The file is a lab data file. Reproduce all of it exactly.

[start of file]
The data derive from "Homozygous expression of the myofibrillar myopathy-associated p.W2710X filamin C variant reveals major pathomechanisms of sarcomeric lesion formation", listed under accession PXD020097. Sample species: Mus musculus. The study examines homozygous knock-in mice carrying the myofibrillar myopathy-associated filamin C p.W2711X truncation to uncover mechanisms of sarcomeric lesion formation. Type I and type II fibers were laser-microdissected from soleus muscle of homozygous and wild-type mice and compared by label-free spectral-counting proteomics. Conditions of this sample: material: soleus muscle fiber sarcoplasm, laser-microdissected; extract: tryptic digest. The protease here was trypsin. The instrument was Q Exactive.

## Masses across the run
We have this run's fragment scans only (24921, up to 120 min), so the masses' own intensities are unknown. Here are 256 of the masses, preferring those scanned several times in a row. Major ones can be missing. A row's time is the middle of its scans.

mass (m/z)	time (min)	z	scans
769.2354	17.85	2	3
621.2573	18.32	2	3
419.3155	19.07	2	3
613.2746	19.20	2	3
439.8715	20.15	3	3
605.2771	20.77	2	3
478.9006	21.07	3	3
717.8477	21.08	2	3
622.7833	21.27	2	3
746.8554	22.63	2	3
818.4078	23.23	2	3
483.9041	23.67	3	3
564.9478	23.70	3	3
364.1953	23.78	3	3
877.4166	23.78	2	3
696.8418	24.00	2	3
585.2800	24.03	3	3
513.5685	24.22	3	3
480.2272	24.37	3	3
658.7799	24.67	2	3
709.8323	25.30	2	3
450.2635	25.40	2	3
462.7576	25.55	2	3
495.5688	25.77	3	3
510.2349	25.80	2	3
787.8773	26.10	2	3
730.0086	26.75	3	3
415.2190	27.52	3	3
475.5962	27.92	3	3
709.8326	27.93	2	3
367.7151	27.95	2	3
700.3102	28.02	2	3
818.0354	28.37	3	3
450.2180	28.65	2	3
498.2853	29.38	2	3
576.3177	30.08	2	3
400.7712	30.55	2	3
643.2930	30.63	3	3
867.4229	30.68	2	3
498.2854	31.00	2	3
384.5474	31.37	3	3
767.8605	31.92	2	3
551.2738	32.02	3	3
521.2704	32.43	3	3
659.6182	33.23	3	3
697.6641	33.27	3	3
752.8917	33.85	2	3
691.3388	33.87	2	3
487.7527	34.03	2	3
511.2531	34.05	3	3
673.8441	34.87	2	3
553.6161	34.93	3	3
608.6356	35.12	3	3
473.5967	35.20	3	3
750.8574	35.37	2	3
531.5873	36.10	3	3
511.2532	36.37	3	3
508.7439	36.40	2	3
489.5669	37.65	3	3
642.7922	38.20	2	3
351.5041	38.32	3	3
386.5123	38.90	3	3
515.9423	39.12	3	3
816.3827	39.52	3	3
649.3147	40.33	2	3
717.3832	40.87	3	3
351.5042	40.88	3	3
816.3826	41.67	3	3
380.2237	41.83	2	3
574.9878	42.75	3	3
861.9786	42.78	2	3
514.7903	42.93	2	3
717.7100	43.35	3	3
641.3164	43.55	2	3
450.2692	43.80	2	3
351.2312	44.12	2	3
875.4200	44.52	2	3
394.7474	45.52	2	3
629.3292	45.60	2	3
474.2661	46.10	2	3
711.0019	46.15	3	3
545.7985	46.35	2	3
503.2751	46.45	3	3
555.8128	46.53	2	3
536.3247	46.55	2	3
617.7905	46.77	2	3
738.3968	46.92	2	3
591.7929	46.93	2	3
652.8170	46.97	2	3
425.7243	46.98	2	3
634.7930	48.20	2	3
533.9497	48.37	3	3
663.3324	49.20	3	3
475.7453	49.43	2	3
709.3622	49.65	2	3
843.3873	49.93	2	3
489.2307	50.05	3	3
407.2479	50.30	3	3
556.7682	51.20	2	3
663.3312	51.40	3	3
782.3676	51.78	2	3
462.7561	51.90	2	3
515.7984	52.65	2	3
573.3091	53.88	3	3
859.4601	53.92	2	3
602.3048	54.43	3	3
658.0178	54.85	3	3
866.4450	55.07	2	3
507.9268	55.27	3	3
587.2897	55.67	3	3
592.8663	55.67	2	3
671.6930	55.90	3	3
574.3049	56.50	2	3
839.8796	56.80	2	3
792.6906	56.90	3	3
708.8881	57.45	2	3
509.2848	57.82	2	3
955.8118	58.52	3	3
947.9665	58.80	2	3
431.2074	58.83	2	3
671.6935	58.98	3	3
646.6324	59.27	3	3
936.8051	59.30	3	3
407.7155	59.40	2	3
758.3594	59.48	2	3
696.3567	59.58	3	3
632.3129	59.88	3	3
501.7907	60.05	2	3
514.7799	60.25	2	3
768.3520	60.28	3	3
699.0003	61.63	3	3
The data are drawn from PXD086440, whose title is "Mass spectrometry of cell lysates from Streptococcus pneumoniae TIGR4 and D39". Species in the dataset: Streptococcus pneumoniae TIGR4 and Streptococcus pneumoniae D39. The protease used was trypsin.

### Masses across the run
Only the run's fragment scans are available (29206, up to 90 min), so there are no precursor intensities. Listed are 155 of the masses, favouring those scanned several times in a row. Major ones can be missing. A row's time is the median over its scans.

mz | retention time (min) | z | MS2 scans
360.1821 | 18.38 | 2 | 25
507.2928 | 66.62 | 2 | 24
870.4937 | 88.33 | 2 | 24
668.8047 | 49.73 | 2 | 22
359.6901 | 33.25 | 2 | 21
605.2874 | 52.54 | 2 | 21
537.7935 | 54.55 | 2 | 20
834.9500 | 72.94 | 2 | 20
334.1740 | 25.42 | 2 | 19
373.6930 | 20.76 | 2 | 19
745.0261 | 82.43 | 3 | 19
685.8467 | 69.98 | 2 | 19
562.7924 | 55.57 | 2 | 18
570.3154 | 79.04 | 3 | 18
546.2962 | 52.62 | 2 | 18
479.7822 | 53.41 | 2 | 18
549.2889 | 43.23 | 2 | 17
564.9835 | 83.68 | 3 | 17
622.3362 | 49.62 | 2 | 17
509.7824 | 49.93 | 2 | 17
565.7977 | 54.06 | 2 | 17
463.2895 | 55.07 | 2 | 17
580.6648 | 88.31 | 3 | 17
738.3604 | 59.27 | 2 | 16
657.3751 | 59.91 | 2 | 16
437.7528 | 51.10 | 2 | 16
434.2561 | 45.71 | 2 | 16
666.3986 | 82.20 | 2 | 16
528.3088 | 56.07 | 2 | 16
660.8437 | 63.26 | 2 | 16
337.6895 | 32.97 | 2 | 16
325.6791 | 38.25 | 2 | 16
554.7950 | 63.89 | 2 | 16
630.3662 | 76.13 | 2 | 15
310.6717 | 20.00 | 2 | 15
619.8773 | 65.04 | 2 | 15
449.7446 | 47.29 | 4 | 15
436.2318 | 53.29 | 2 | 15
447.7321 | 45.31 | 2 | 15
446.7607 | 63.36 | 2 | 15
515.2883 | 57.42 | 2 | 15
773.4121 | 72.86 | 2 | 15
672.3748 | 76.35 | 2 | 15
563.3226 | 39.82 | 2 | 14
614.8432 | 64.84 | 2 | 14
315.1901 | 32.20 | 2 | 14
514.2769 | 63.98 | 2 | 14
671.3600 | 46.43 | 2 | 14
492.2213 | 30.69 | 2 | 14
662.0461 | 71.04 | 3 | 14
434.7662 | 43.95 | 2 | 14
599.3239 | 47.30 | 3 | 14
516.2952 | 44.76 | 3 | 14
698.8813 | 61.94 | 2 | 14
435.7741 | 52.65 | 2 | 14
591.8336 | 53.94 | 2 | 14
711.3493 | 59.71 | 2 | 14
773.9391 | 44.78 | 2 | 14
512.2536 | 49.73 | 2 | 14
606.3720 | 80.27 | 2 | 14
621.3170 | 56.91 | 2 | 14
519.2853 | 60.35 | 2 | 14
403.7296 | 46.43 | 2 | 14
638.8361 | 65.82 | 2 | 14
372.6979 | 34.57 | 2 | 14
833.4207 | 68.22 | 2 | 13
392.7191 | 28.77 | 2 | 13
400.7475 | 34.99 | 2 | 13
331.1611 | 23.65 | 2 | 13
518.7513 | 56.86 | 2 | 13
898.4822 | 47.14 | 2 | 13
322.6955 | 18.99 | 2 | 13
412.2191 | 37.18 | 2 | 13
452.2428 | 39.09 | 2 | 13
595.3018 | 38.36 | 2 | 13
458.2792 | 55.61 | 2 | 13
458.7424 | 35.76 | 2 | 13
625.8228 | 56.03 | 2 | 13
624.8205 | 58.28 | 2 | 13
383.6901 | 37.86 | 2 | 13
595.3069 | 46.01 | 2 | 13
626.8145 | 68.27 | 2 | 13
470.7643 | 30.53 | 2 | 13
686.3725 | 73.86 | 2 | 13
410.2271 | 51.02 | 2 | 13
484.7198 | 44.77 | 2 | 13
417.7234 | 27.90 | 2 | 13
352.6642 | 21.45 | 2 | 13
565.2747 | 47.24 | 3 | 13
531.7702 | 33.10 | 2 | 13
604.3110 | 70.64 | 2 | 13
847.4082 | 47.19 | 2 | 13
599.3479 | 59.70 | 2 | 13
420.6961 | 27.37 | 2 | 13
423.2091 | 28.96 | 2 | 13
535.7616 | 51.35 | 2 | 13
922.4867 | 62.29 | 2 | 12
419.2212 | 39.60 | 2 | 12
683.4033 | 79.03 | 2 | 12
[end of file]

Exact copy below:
The data derive from "Homozygous expression of the myofibrillar myopathy-associated p.W2710X filamin C variant reveals major pathomechanisms of sarcomeric lesion formation", listed under accession PXD020097. Sample species: Mus musculus. The study examines homozygous knock-in mice carrying the myofibrillar myopathy-associated filamin C p.W2711X truncation to uncover mechanisms of sarcomeric lesion formation. Type I and type II fibers were laser-microdissected from soleus muscle of homozygous and wild-type mice and compared by label-free spectral-counting proteomics. Conditions of this sample: material: soleus muscle fiber sarcoplasm, laser-microdissected; extract: tryptic digest. The protease here was trypsin. The instrument was Q Exactive.

## Masses across the run
We have this run's fragment scans only (24921, up to 120 min), so the masses' own intensities are unknown. Here are 256 of the masses, preferring those scanned several times in a row. Major ones can be missing. A row's time is the middle of its scans.

mass (m/z)	time (min)	z	scans
769.2354	17.85	2	3
621.2573	18.32	2	3
419.3155	19.07	2	3
613.2746	19.20	2	3
439.8715	20.15	3	3
605.2771	20.77	2	3
478.9006	21.07	3	3
717.8477	21.08	2	3
622.7833	21.27	2	3
746.8554	22.63	2	3
818.4078	23.23	2	3
483.9041	23.67	3	3
564.9478	23.70	3	3
364.1953	23.78	3	3
877.4166	23.78	2	3
696.8418	24.00	2	3
585.2800	24.03	3	3
513.5685	24.22	3	3
480.2272	24.37	3	3
658.7799	24.67	2	3
709.8323	25.30	2	3
450.2635	25.40	2	3
462.7576	25.55	2	3
495.5688	25.77	3	3
510.2349	25.80	2	3
787.8773	26.10	2	3
730.0086	26.75	3	3
415.2190	27.52	3	3
475.5962	27.92	3	3
709.8326	27.93	2	3
367.7151	27.95	2	3
700.3102	28.02	2	3
818.0354	28.37	3	3
450.2180	28.65	2	3
498.2853	29.38	2	3
576.3177	30.08	2	3
400.7712	30.55	2	3
643.2930	30.63	3	3
867.4229	30.68	2	3
498.2854	31.00	2	3
384.5474	31.37	3	3
767.8605	31.92	2	3
551.2738	32.02	3	3
521.2704	32.43	3	3
659.6182	33.23	3	3
697.6641	33.27	3	3
752.8917	33.85	2	3
691.3388	33.87	2	3
487.7527	34.03	2	3
511.2531	34.05	3	3
673.8441	34.87	2	3
553.6161	34.93	3	3
608.6356	35.12	3	3
473.5967	35.20	3	3
750.8574	35.37	2	3
531.5873	36.10	3	3
511.2532	36.37	3	3
508.7439	36.40	2	3
489.5669	37.65	3	3
642.7922	38.20	2	3
351.5041	38.32	3	3
386.5123	38.90	3	3
515.9423	39.12	3	3
816.3827	39.52	3	3
649.3147	40.33	2	3
717.3832	40.87	3	3
351.5042	40.88	3	3
816.3826	41.67	3	3
380.2237	41.83	2	3
574.9878	42.75	3	3
861.9786	42.78	2	3
514.7903	42.93	2	3
717.7100	43.35	3	3
641.3164	43.55	2	3
450.2692	43.80	2	3
351.2312	44.12	2	3
875.4200	44.52	2	3
394.7474	45.52	2	3
629.3292	45.60	2	3
474.2661	46.10	2	3
711.0019	46.15	3	3
545.7985	46.35	2	3
503.2751	46.45	3	3
555.8128	46.53	2	3
536.3247	46.55	2	3
617.7905	46.77	2	3
738.3968	46.92	2	3
591.7929	46.93	2	3
652.8170	46.97	2	3
425.7243	46.98	2	3
634.7930	48.20	2	3
533.9497	48.37	3	3
663.3324	49.20	3	3
475.7453	49.43	2	3
709.3622	49.65	2	3
843.3873	49.93	2	3
489.2307	50.05	3	3
407.2479	50.30	3	3
556.7682	51.20	2	3
663.3312	51.40	3	3
782.3676	51.78	2	3
462.7561	51.90	2	3
515.7984	52.65	2	3
573.3091	53.88	3	3
859.4601	53.92	2	3
602.3048	54.43	3	3
658.0178	54.85	3	3
866.4450	55.07	2	3
507.9268	55.27	3	3
587.2897	55.67	3	3
592.8663	55.67	2	3
671.6930	55.90	3	3
574.3049	56.50	2	3
839.8796	56.80	2	3
792.6906	56.90	3	3
708.8881	57.45	2	3
509.2848	57.82	2	3
955.8118	58.52	3	3
947.9665	58.80	2	3
431.2074	58.83	2	3
671.6935	58.98	3	3
646.6324	59.27	3	3
936.8051	59.30	3	3
407.7155	59.40	2	3
758.3594	59.48	2	3
696.3567	59.58	3	3
632.3129	59.88	3	3
501.7907	60.05	2	3
514.7799	60.25	2	3
768.3520	60.28	3	3
699.0003	61.63	3	3
The data are drawn from PXD086440, whose title is "Mass spectrometry of cell lysates from Streptococcus pneumoniae TIGR4 and D39". Species in the dataset: Streptococcus pneumoniae TIGR4 and Streptococcus pneumoniae D39. The protease used was trypsin.

### Masses across the run
Only the run's fragment scans are available (29206, up to 90 min), so there are no precursor intensities. Listed are 155 of the masses, favouring those scanned several times in a row. Major ones can be missing. A row's time is the median over its scans.

mz | retention time (min) | z | MS2 scans
360.1821 | 18.38 | 2 | 25
507.2928 | 66.62 | 2 | 24
870.4937 | 88.33 | 2 | 24
668.8047 | 49.73 | 2 | 22
359.6901 | 33.25 | 2 | 21
605.2874 | 52.54 | 2 | 21
537.7935 | 54.55 | 2 | 20
834.9500 | 72.94 | 2 | 20
334.1740 | 25.42 | 2 | 19
373.6930 | 20.76 | 2 | 19
745.0261 | 82.43 | 3 | 19
685.8467 | 69.98 | 2 | 19
562.7924 | 55.57 | 2 | 18
570.3154 | 79.04 | 3 | 18
546.2962 | 52.62 | 2 | 18
479.7822 | 53.41 | 2 | 18
549.2889 | 43.23 | 2 | 17
564.9835 | 83.68 | 3 | 17
622.3362 | 49.62 | 2 | 17
509.7824 | 49.93 | 2 | 17
565.7977 | 54.06 | 2 | 17
463.2895 | 55.07 | 2 | 17
580.6648 | 88.31 | 3 | 17
738.3604 | 59.27 | 2 | 16
657.3751 | 59.91 | 2 | 16
437.7528 | 51.10 | 2 | 16
434.2561 | 45.71 | 2 | 16
666.3986 | 82.20 | 2 | 16
528.3088 | 56.07 | 2 | 16
660.8437 | 63.26 | 2 | 16
337.6895 | 32.97 | 2 | 16
325.6791 | 38.25 | 2 | 16
554.7950 | 63.89 | 2 | 16
630.3662 | 76.13 | 2 | 15
310.6717 | 20.00 | 2 | 15
619.8773 | 65.04 | 2 | 15
449.7446 | 47.29 | 4 | 15
436.2318 | 53.29 | 2 | 15
447.7321 | 45.31 | 2 | 15
446.7607 | 63.36 | 2 | 15
515.2883 | 57.42 | 2 | 15
773.4121 | 72.86 | 2 | 15
672.3748 | 76.35 | 2 | 15
563.3226 | 39.82 | 2 | 14
614.8432 | 64.84 | 2 | 14
315.1901 | 32.20 | 2 | 14
514.2769 | 63.98 | 2 | 14
671.3600 | 46.43 | 2 | 14
492.2213 | 30.69 | 2 | 14
662.0461 | 71.04 | 3 | 14
434.7662 | 43.95 | 2 | 14
599.3239 | 47.30 | 3 | 14
516.2952 | 44.76 | 3 | 14
698.8813 | 61.94 | 2 | 14
435.7741 | 52.65 | 2 | 14
591.8336 | 53.94 | 2 | 14
711.3493 | 59.71 | 2 | 14
773.9391 | 44.78 | 2 | 14
512.2536 | 49.73 | 2 | 14
606.3720 | 80.27 | 2 | 14
621.3170 | 56.91 | 2 | 14
519.2853 | 60.35 | 2 | 14
403.7296 | 46.43 | 2 | 14
638.8361 | 65.82 | 2 | 14
372.6979 | 34.57 | 2 | 14
833.4207 | 68.22 | 2 | 13
392.7191 | 28.77 | 2 | 13
400.7475 | 34.99 | 2 | 13
331.1611 | 23.65 | 2 | 13
518.7513 | 56.86 | 2 | 13
898.4822 | 47.14 | 2 | 13
322.6955 | 18.99 | 2 | 13
412.2191 | 37.18 | 2 | 13
452.2428 | 39.09 | 2 | 13
595.3018 | 38.36 | 2 | 13
458.2792 | 55.61 | 2 | 13
458.7424 | 35.76 | 2 | 13
625.8228 | 56.03 | 2 | 13
624.8205 | 58.28 | 2 | 13
383.6901 | 37.86 | 2 | 13
595.3069 | 46.01 | 2 | 13
626.8145 | 68.27 | 2 | 13
470.7643 | 30.53 | 2 | 13
686.3725 | 73.86 | 2 | 13
410.2271 | 51.02 | 2 | 13
484.7198 | 44.77 | 2 | 13
417.7234 | 27.90 | 2 | 13
352.6642 | 21.45 | 2 | 13
565.2747 | 47.24 | 3 | 13
531.7702 | 33.10 | 2 | 13
604.3110 | 70.64 | 2 | 13
847.4082 | 47.19 | 2 | 13
599.3479 | 59.70 | 2 | 13
420.6961 | 27.37 | 2 | 13
423.2091 | 28.96 | 2 | 13
535.7616 | 51.35 | 2 | 13
922.4867 | 62.29 | 2 | 12
419.2212 | 39.60 | 2 | 12
683.4033 | 79.03 | 2 | 12